• The program instructions may also be loaded onto a computer, other programmable data processing apparatus, controller, or other devices to cause a series of operational steps to be performed on the computer, other programmable apparatus or other devices to produce a computer implemented process such that the instructions which execute on the computer or other programmable apparatus provide processes for implementing the functions/acts specified in the flowchart and/or block diagram block or blocks.
  • One or more databases may be included in a host for storing and providing access to data for the various implementations. One skilled in the art will also appreciate that, for security reasons, any databases, systems, or components of the present invention may include any combination of databases or components at a single location or at multiple locations, wherein each database or system may include any of various suitable security features, such as firewalls, access codes, encryption, de-encryption and the like. The database may be any type of database, such as relational, hierarchical, object-oriented, and/or the like. Common database products that may be used to implement the databases include DB2 by IBM, any of the database products available from Oracle Corporation, Microsoft Access by Microsoft Corporation, or any other database product. The database may be organized in any suitable manner, including as data tables or lookup tables.
  • Association of certain data may be accomplished through any data association technique known and practiced in the art. For example, the association may be accomplished either manually or automatically. Automatic association techniques may include, for example, a database search, a database merge, GREP, AGREP, SQL, and/or the like. The association step may be accomplished by a database merge function, for example, using a key field in each of the manufacturer and retailer data tables. A key field partitions the database according to the high-level class of objects defined by the key field. For example, a certain class may be designated as a key field in both the first data table and the second data table, and the two data tables may then be merged on the basis of the class data in the key field. In these embodiments, the data corresponding to the key field in each of the merged data tables is preferably the same. However, data tables having similar, though not identical, data in the key fields may also be merged by using AGREP, for example.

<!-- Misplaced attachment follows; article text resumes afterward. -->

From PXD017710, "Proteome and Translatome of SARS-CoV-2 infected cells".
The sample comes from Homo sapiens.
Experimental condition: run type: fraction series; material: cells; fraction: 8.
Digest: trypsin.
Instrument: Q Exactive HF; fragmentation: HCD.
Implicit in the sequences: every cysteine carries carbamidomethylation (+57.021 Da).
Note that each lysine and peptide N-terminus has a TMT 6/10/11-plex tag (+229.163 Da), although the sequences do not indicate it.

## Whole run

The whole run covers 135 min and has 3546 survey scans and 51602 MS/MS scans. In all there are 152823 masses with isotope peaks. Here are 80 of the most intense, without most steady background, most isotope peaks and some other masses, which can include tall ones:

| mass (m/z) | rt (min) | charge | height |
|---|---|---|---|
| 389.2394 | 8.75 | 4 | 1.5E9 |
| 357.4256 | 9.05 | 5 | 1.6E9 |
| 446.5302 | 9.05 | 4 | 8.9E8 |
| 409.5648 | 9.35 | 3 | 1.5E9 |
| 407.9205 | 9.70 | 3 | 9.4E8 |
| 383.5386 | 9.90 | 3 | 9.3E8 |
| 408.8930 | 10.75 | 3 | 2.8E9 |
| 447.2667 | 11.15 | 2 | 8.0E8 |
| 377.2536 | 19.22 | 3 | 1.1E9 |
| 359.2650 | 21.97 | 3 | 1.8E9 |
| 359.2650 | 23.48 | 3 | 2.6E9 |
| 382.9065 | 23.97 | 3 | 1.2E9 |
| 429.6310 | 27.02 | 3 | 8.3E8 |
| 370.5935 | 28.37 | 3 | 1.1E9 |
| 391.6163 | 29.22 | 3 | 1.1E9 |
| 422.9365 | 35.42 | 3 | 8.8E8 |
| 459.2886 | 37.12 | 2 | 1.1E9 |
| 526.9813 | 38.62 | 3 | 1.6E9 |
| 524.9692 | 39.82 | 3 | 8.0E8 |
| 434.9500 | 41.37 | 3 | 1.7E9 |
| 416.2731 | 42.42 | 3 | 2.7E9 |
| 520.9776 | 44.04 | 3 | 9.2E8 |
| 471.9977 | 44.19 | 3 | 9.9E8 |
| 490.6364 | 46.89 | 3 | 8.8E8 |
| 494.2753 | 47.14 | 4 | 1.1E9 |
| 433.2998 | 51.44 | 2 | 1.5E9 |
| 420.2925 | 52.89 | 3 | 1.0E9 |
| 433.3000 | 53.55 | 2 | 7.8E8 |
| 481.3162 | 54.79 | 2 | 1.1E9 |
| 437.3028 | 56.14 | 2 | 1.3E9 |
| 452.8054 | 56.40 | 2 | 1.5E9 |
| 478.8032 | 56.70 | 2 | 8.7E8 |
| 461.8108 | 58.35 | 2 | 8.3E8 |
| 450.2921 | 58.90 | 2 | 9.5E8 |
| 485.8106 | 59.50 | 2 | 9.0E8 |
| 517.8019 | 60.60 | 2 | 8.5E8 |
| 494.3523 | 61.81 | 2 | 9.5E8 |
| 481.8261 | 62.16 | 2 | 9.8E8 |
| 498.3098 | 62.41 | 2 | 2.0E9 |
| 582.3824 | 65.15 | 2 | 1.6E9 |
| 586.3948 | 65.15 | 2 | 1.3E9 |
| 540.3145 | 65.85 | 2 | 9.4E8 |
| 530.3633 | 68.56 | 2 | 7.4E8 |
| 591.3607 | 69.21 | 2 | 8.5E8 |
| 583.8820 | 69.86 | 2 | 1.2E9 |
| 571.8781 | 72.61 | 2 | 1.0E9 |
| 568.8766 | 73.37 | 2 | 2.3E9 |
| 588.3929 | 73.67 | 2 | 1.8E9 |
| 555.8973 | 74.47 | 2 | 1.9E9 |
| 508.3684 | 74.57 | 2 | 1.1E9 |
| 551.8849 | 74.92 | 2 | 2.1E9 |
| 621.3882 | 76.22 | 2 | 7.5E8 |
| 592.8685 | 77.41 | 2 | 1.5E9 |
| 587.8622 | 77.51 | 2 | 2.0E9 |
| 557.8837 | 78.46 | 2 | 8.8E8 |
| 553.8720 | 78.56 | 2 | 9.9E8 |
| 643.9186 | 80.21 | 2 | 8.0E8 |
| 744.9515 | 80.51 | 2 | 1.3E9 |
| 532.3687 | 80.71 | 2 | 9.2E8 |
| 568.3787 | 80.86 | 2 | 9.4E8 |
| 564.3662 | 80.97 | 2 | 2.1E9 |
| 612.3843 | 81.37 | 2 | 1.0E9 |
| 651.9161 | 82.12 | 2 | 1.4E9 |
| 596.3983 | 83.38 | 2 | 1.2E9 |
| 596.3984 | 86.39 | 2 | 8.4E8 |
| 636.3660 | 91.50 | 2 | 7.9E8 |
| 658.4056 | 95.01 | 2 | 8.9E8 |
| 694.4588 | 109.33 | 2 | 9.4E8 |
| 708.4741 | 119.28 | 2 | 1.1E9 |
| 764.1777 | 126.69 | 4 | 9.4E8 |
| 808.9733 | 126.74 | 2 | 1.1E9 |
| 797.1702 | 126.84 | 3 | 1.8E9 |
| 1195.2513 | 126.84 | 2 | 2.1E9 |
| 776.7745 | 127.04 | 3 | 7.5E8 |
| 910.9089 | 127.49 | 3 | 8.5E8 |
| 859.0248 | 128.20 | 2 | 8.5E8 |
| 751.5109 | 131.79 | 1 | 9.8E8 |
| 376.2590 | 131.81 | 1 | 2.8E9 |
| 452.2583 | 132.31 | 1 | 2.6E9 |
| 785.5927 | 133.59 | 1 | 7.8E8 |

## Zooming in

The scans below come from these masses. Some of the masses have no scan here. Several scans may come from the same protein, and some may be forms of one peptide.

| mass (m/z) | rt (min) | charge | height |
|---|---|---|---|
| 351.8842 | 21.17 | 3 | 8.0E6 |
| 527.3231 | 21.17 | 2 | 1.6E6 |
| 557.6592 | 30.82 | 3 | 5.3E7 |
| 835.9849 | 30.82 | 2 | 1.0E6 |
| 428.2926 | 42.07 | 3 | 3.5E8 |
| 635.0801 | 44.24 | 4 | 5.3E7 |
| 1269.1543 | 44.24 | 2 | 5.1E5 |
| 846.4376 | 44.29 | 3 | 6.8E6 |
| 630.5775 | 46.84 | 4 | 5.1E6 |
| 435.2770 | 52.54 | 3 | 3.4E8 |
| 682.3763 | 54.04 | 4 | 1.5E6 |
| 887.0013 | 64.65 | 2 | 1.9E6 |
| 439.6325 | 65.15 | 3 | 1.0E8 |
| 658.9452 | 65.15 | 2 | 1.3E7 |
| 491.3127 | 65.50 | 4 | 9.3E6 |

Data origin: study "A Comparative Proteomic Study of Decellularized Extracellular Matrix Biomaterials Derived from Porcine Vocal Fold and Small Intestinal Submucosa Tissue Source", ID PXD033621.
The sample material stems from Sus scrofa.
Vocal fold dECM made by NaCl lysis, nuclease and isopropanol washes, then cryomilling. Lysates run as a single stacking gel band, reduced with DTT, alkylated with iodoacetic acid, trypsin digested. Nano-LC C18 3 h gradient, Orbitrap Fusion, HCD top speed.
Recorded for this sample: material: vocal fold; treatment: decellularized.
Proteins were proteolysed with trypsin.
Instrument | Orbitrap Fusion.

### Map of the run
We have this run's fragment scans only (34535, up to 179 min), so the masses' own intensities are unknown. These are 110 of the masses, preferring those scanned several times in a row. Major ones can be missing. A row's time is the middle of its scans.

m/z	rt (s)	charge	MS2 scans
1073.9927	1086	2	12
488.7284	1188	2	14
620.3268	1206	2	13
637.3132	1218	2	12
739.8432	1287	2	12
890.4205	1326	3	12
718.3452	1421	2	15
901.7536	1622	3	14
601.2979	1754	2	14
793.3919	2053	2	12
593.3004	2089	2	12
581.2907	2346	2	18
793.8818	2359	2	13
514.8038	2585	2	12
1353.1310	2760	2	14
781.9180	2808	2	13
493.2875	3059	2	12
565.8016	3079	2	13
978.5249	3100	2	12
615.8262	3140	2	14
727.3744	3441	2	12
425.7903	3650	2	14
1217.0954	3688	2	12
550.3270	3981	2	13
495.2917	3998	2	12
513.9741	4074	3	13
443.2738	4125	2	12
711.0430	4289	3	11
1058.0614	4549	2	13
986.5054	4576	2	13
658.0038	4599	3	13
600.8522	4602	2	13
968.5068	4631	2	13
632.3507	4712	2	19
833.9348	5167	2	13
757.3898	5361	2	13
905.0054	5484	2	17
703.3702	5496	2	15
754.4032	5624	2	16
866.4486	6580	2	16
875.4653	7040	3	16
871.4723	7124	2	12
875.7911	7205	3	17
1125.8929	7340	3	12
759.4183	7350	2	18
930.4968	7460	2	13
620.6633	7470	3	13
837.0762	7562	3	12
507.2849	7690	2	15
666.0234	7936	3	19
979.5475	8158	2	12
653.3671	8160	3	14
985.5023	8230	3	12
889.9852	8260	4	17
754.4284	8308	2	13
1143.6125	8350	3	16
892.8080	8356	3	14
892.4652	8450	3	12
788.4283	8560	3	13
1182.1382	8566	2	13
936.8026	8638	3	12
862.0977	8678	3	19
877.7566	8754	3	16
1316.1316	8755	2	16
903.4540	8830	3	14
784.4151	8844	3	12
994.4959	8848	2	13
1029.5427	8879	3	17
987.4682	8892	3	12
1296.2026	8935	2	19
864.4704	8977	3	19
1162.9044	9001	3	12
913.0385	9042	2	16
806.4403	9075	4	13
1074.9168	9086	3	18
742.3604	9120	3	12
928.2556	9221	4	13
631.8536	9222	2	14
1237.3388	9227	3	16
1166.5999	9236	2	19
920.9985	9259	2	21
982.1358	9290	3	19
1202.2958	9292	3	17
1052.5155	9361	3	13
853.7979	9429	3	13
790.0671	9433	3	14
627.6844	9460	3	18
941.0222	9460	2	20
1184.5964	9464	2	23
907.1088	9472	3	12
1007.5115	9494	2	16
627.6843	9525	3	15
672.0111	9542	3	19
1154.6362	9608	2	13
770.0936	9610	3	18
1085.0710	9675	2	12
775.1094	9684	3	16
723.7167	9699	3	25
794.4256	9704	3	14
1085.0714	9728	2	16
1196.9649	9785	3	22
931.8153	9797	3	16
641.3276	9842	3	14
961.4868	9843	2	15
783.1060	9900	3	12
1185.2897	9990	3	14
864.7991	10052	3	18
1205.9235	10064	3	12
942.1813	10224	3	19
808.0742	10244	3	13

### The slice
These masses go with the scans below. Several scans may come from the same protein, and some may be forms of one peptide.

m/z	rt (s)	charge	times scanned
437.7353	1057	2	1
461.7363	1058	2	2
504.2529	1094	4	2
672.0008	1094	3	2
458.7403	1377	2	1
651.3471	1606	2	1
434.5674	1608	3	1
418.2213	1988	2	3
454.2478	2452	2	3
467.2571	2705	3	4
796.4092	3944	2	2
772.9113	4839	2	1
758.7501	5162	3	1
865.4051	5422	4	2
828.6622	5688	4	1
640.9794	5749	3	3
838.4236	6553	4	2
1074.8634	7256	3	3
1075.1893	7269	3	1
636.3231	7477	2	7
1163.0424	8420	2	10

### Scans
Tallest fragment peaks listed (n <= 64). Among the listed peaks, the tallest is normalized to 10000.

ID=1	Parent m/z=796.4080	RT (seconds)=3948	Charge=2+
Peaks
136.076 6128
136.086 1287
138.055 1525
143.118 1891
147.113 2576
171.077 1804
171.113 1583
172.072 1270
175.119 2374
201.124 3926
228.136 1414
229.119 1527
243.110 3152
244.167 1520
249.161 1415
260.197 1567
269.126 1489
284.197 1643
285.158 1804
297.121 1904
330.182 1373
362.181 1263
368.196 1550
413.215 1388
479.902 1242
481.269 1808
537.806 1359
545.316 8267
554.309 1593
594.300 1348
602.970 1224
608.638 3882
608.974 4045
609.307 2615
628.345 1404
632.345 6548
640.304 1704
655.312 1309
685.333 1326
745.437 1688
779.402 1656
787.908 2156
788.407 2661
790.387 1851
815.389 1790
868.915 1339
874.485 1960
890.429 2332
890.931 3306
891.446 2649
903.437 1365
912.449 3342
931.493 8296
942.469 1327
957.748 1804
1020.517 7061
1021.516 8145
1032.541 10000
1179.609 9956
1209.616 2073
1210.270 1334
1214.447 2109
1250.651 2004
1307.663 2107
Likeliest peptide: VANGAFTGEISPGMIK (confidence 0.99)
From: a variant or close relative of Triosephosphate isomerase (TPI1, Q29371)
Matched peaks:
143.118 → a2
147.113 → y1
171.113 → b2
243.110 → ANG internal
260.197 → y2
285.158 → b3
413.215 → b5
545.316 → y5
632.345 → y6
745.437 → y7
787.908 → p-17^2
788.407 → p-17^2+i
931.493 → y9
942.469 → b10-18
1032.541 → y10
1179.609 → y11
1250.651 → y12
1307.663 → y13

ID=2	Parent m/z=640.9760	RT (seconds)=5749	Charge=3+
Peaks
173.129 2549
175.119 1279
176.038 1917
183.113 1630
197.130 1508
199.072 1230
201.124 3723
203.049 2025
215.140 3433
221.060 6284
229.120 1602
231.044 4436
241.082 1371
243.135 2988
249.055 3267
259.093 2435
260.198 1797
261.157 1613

• Reference is made herein to “configuring” a retrofit control device. It should be understood that this may include selecting predefined logic blocks and logically associating them, such that they provide particular logic functions, which includes monitoring or control functions. It may also include programming computer software-based logic of retrofit control device, wiring discrete hardware components, or a combination of any or all of the foregoing.
  • Reference throughout this specification to “one embodiment,” “embodiments,” or similar language means that a particular feature, structure, or characteristic described in connection with the embodiments is included in at least one embodiment of the present invention. Thus, appearances of the phrases “in one embodiment,” “in an embodiment,” “embodiments,” and similar language throughout this specification may, but do not necessarily, all refer to the same embodiment. Furthermore, the described features, structures, aspects, and/or characteristics of the invention may be combined in any suitable manner in one or more embodiments. Correspondingly, even if features may be initially claimed as acting in certain combinations, one or more features from a claimed combination can in some cases be excised from the combination, and the claimed combination can be directed to a sub-combination or variation of a sub-combination.
  • In the descriptions herein, numerous specific details are provided, such as examples of programming, software modules, user selections, network transactions, database queries, database structures, hardware modules, hardware circuits, hardware chips, controllers, etc., to provide a thorough understanding of embodiments of the invention. One skilled in the relevant art will recognize, however, that the invention may be practiced without one or more of the specific details, or with other methods, components, materials, and so forth. In other instances, well-known structures, materials, or operations may be not shown or described in detail to avoid obscuring aspects of the invention.